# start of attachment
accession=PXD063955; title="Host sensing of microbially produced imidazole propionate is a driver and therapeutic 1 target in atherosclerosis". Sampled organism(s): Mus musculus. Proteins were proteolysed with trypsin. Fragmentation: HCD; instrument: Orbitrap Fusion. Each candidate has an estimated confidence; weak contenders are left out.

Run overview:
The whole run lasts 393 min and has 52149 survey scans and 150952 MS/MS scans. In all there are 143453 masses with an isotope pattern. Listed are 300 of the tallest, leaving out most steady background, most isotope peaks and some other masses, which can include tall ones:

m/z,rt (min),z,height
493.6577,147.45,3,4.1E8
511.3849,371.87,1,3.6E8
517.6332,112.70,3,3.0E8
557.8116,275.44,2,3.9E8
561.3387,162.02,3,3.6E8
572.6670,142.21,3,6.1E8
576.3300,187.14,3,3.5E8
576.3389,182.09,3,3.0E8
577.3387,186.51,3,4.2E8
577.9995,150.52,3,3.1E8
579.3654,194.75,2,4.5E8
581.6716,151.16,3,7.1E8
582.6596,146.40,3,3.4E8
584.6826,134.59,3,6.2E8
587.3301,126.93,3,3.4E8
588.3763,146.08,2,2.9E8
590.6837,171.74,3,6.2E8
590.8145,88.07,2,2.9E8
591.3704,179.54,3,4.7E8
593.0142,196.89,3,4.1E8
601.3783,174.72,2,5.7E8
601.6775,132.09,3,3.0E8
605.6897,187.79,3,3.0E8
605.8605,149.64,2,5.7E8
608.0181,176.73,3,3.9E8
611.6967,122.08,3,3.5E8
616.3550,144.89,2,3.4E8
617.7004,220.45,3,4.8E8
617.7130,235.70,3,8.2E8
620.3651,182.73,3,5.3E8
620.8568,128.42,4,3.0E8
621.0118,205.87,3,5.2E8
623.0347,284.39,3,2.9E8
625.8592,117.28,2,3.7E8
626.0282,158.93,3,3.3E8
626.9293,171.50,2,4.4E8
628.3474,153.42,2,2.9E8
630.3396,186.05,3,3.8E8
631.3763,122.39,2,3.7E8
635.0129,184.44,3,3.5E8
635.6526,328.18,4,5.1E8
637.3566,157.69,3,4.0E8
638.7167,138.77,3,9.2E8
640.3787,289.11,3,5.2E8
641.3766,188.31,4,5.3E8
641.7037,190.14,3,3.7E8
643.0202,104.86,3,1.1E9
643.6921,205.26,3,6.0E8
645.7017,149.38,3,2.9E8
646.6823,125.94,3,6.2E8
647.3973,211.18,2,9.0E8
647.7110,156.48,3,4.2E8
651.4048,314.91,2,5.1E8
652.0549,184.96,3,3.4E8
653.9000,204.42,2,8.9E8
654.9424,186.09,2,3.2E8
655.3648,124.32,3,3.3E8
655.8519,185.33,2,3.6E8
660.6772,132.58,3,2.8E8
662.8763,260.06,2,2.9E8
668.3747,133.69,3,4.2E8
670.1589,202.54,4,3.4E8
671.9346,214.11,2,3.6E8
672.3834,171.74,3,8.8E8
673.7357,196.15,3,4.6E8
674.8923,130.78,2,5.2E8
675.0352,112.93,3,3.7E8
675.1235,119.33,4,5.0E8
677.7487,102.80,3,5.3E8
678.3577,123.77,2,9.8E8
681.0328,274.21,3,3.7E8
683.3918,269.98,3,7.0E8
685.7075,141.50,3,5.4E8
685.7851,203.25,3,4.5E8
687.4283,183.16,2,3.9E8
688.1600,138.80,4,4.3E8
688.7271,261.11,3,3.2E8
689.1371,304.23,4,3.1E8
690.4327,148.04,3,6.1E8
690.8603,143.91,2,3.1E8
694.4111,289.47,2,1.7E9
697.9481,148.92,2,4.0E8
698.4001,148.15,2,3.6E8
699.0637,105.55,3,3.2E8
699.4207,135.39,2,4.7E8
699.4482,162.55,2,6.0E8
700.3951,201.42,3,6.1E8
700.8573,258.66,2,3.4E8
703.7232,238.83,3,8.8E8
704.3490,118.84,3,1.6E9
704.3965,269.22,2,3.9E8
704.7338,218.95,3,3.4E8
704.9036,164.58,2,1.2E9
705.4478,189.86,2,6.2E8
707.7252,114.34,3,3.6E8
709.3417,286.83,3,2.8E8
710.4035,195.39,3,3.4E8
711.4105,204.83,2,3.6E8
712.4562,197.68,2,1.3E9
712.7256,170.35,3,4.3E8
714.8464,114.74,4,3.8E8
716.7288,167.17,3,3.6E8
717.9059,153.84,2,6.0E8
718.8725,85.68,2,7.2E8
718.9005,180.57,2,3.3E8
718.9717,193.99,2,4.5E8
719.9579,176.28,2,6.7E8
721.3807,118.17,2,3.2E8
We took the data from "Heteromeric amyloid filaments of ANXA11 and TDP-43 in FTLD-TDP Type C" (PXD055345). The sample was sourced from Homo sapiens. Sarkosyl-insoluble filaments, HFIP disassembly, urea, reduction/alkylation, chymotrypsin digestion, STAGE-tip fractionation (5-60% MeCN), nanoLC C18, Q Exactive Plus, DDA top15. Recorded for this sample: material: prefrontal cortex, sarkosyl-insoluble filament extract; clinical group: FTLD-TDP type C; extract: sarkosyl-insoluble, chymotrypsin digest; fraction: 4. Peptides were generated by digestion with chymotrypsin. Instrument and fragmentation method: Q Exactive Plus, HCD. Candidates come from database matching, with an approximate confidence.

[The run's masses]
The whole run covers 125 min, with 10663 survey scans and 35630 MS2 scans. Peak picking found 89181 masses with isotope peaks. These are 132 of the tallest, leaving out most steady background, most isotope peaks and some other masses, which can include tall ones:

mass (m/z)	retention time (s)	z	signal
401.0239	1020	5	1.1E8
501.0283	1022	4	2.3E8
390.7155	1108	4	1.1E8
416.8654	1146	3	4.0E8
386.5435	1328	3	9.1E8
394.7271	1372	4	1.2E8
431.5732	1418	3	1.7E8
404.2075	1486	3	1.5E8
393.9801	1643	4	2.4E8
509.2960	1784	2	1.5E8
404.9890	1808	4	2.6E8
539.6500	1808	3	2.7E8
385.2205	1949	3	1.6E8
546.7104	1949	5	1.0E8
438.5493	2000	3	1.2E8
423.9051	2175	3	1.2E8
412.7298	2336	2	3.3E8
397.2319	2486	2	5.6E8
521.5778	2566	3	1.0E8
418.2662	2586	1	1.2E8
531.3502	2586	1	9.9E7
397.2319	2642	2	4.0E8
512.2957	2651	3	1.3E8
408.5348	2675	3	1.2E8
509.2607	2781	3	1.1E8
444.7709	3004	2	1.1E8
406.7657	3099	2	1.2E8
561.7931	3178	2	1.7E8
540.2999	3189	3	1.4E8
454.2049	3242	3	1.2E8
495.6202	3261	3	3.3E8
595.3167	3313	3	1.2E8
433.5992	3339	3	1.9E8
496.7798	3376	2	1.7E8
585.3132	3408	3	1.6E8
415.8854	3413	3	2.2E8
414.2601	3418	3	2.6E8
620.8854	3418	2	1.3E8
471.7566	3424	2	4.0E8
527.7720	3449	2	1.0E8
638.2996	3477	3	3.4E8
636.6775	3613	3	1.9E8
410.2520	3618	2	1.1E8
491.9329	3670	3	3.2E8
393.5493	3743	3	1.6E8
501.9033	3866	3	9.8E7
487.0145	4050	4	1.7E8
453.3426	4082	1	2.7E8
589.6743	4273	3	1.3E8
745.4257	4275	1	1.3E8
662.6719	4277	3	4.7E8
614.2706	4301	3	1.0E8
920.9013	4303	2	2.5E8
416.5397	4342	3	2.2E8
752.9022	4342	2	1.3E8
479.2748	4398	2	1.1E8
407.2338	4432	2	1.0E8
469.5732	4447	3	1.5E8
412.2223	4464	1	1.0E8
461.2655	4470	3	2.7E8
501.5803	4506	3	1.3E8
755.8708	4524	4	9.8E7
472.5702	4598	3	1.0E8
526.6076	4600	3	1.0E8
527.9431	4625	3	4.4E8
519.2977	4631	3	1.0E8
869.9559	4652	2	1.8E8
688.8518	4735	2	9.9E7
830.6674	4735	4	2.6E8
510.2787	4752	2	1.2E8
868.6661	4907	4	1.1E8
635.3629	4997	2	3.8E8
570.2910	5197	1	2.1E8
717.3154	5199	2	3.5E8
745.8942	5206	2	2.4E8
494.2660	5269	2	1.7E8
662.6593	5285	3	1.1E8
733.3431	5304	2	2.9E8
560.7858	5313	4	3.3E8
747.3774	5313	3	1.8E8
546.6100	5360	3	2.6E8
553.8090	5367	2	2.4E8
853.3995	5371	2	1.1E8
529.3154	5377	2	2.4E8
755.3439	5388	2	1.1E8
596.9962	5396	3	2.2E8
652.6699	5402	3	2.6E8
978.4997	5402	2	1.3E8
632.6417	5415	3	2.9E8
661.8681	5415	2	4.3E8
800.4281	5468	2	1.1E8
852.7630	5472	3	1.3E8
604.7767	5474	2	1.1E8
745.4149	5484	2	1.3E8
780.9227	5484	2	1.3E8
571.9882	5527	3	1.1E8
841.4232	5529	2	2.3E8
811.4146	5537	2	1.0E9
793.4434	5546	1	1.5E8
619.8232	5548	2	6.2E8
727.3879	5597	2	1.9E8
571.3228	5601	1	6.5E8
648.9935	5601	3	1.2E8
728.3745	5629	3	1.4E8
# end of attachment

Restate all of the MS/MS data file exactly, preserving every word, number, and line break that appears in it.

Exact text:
accession=PXD063955; title="Host sensing of microbially produced imidazole propionate is a driver and therapeutic 1 target in atherosclerosis". Sampled organism(s): Mus musculus. Proteins were proteolysed with trypsin. Fragmentation: HCD; instrument: Orbitrap Fusion. Each candidate has an estimated confidence; weak contenders are left out.

Run overview:
The whole run lasts 393 min and has 52149 survey scans and 150952 MS/MS scans. In all there are 143453 masses with an isotope pattern. Listed are 300 of the tallest, leaving out most steady background, most isotope peaks and some other masses, which can include tall ones:

m/z,rt (min),z,height
493.6577,147.45,3,4.1E8
511.3849,371.87,1,3.6E8
517.6332,112.70,3,3.0E8
557.8116,275.44,2,3.9E8
561.3387,162.02,3,3.6E8
572.6670,142.21,3,6.1E8
576.3300,187.14,3,3.5E8
576.3389,182.09,3,3.0E8
577.3387,186.51,3,4.2E8
577.9995,150.52,3,3.1E8
579.3654,194.75,2,4.5E8
581.6716,151.16,3,7.1E8
582.6596,146.40,3,3.4E8
584.6826,134.59,3,6.2E8
587.3301,126.93,3,3.4E8
588.3763,146.08,2,2.9E8
590.6837,171.74,3,6.2E8
590.8145,88.07,2,2.9E8
591.3704,179.54,3,4.7E8
593.0142,196.89,3,4.1E8
601.3783,174.72,2,5.7E8
601.6775,132.09,3,3.0E8
605.6897,187.79,3,3.0E8
605.8605,149.64,2,5.7E8
608.0181,176.73,3,3.9E8
611.6967,122.08,3,3.5E8
616.3550,144.89,2,3.4E8
617.7004,220.45,3,4.8E8
617.7130,235.70,3,8.2E8
620.3651,182.73,3,5.3E8
620.8568,128.42,4,3.0E8
621.0118,205.87,3,5.2E8
623.0347,284.39,3,2.9E8
625.8592,117.28,2,3.7E8
626.0282,158.93,3,3.3E8
626.9293,171.50,2,4.4E8
628.3474,153.42,2,2.9E8
630.3396,186.05,3,3.8E8
631.3763,122.39,2,3.7E8
635.0129,184.44,3,3.5E8
635.6526,328.18,4,5.1E8
637.3566,157.69,3,4.0E8
638.7167,138.77,3,9.2E8
640.3787,289.11,3,5.2E8
641.3766,188.31,4,5.3E8
641.7037,190.14,3,3.7E8
643.0202,104.86,3,1.1E9
643.6921,205.26,3,6.0E8
645.7017,149.38,3,2.9E8
646.6823,125.94,3,6.2E8
647.3973,211.18,2,9.0E8
647.7110,156.48,3,4.2E8
651.4048,314.91,2,5.1E8
652.0549,184.96,3,3.4E8
653.9000,204.42,2,8.9E8
654.9424,186.09,2,3.2E8
655.3648,124.32,3,3.3E8
655.8519,185.33,2,3.6E8
660.6772,132.58,3,2.8E8
662.8763,260.06,2,2.9E8
668.3747,133.69,3,4.2E8
670.1589,202.54,4,3.4E8
671.9346,214.11,2,3.6E8
672.3834,171.74,3,8.8E8
673.7357,196.15,3,4.6E8
674.8923,130.78,2,5.2E8
675.0352,112.93,3,3.7E8
675.1235,119.33,4,5.0E8
677.7487,102.80,3,5.3E8
678.3577,123.77,2,9.8E8
681.0328,274.21,3,3.7E8
683.3918,269.98,3,7.0E8
685.7075,141.50,3,5.4E8
685.7851,203.25,3,4.5E8
687.4283,183.16,2,3.9E8
688.1600,138.80,4,4.3E8
688.7271,261.11,3,3.2E8
689.1371,304.23,4,3.1E8
690.4327,148.04,3,6.1E8
690.8603,143.91,2,3.1E8
694.4111,289.47,2,1.7E9
697.9481,148.92,2,4.0E8
698.4001,148.15,2,3.6E8
699.0637,105.55,3,3.2E8
699.4207,135.39,2,4.7E8
699.4482,162.55,2,6.0E8
700.3951,201.42,3,6.1E8
700.8573,258.66,2,3.4E8
703.7232,238.83,3,8.8E8
704.3490,118.84,3,1.6E9
704.3965,269.22,2,3.9E8
704.7338,218.95,3,3.4E8
704.9036,164.58,2,1.2E9
705.4478,189.86,2,6.2E8
707.7252,114.34,3,3.6E8
709.3417,286.83,3,2.8E8
710.4035,195.39,3,3.4E8
711.4105,204.83,2,3.6E8
712.4562,197.68,2,1.3E9
712.7256,170.35,3,4.3E8
714.8464,114.74,4,3.8E8
716.7288,167.17,3,3.6E8
717.9059,153.84,2,6.0E8
718.8725,85.68,2,7.2E8
718.9005,180.57,2,3.3E8
718.9717,193.99,2,4.5E8
719.9579,176.28,2,6.7E8
721.3807,118.17,2,3.2E8
We took the data from "Heteromeric amyloid filaments of ANXA11 and TDP-43 in FTLD-TDP Type C" (PXD055345). The sample was sourced from Homo sapiens. Sarkosyl-insoluble filaments, HFIP disassembly, urea, reduction/alkylation, chymotrypsin digestion, STAGE-tip fractionation (5-60% MeCN), nanoLC C18, Q Exactive Plus, DDA top15. Recorded for this sample: material: prefrontal cortex, sarkosyl-insoluble filament extract; clinical group: FTLD-TDP type C; extract: sarkosyl-insoluble, chymotrypsin digest; fraction: 4. Peptides were generated by digestion with chymotrypsin. Instrument and fragmentation method: Q Exactive Plus, HCD. Candidates come from database matching, with an approximate confidence.

[The run's masses]
The whole run covers 125 min, with 10663 survey scans and 35630 MS2 scans. Peak picking found 89181 masses with isotope peaks. These are 132 of the tallest, leaving out most steady background, most isotope peaks and some other masses, which can include tall ones:

mass (m/z)	retention time (s)	z	signal
401.0239	1020	5	1.1E8
501.0283	1022	4	2.3E8
390.7155	1108	4	1.1E8
416.8654	1146	3	4.0E8
386.5435	1328	3	9.1E8
394.7271	1372	4	1.2E8
431.5732	1418	3	1.7E8
404.2075	1486	3	1.5E8
393.9801	1643	4	2.4E8
509.2960	1784	2	1.5E8
404.9890	1808	4	2.6E8
539.6500	1808	3	2.7E8
385.2205	1949	3	1.6E8
546.7104	1949	5	1.0E8
438.5493	2000	3	1.2E8
423.9051	2175	3	1.2E8
412.7298	2336	2	3.3E8
397.2319	2486	2	5.6E8
521.5778	2566	3	1.0E8
418.2662	2586	1	1.2E8
531.3502	2586	1	9.9E7
397.2319	2642	2	4.0E8
512.2957	2651	3	1.3E8
408.5348	2675	3	1.2E8
509.2607	2781	3	1.1E8
444.7709	3004	2	1.1E8
406.7657	3099	2	1.2E8
561.7931	3178	2	1.7E8
540.2999	3189	3	1.4E8
454.2049	3242	3	1.2E8
495.6202	3261	3	3.3E8
595.3167	3313	3	1.2E8
433.5992	3339	3	1.9E8
496.7798	3376	2	1.7E8
585.3132	3408	3	1.6E8
415.8854	3413	3	2.2E8
414.2601	3418	3	2.6E8
620.8854	3418	2	1.3E8
471.7566	3424	2	4.0E8
527.7720	3449	2	1.0E8
638.2996	3477	3	3.4E8
636.6775	3613	3	1.9E8
410.2520	3618	2	1.1E8
491.9329	3670	3	3.2E8
393.5493	3743	3	1.6E8
501.9033	3866	3	9.8E7
487.0145	4050	4	1.7E8
453.3426	4082	1	2.7E8
589.6743	4273	3	1.3E8
745.4257	4275	1	1.3E8
662.6719	4277	3	4.7E8
614.2706	4301	3	1.0E8
920.9013	4303	2	2.5E8
416.5397	4342	3	2.2E8
752.9022	4342	2	1.3E8
479.2748	4398	2	1.1E8
407.2338	4432	2	1.0E8
469.5732	4447	3	1.5E8
412.2223	4464	1	1.0E8
461.2655	4470	3	2.7E8
501.5803	4506	3	1.3E8
755.8708	4524	4	9.8E7
472.5702	4598	3	1.0E8
526.6076	4600	3	1.0E8
527.9431	4625	3	4.4E8
519.2977	4631	3	1.0E8
869.9559	4652	2	1.8E8
688.8518	4735	2	9.9E7
830.6674	4735	4	2.6E8
510.2787	4752	2	1.2E8
868.6661	4907	4	1.1E8
635.3629	4997	2	3.8E8
570.2910	5197	1	2.1E8
717.3154	5199	2	3.5E8
745.8942	5206	2	2.4E8
494.2660	5269	2	1.7E8
662.6593	5285	3	1.1E8
733.3431	5304	2	2.9E8
560.7858	5313	4	3.3E8
747.3774	5313	3	1.8E8
546.6100	5360	3	2.6E8
553.8090	5367	2	2.4E8
853.3995	5371	2	1.1E8
529.3154	5377	2	2.4E8
755.3439	5388	2	1.1E8
596.9962	5396	3	2.2E8
652.6699	5402	3	2.6E8
978.4997	5402	2	1.3E8
632.6417	5415	3	2.9E8
661.8681	5415	2	4.3E8
800.4281	5468	2	1.1E8
852.7630	5472	3	1.3E8
604.7767	5474	2	1.1E8
745.4149	5484	2	1.3E8
780.9227	5484	2	1.3E8
571.9882	5527	3	1.1E8
841.4232	5529	2	2.3E8
811.4146	5537	2	1.0E9
793.4434	5546	1	1.5E8
619.8232	5548	2	6.2E8
727.3879	5597	2	1.9E8
571.3228	5601	1	6.5E8
648.9935	5601	3	1.2E8
728.3745	5629	3	1.4E8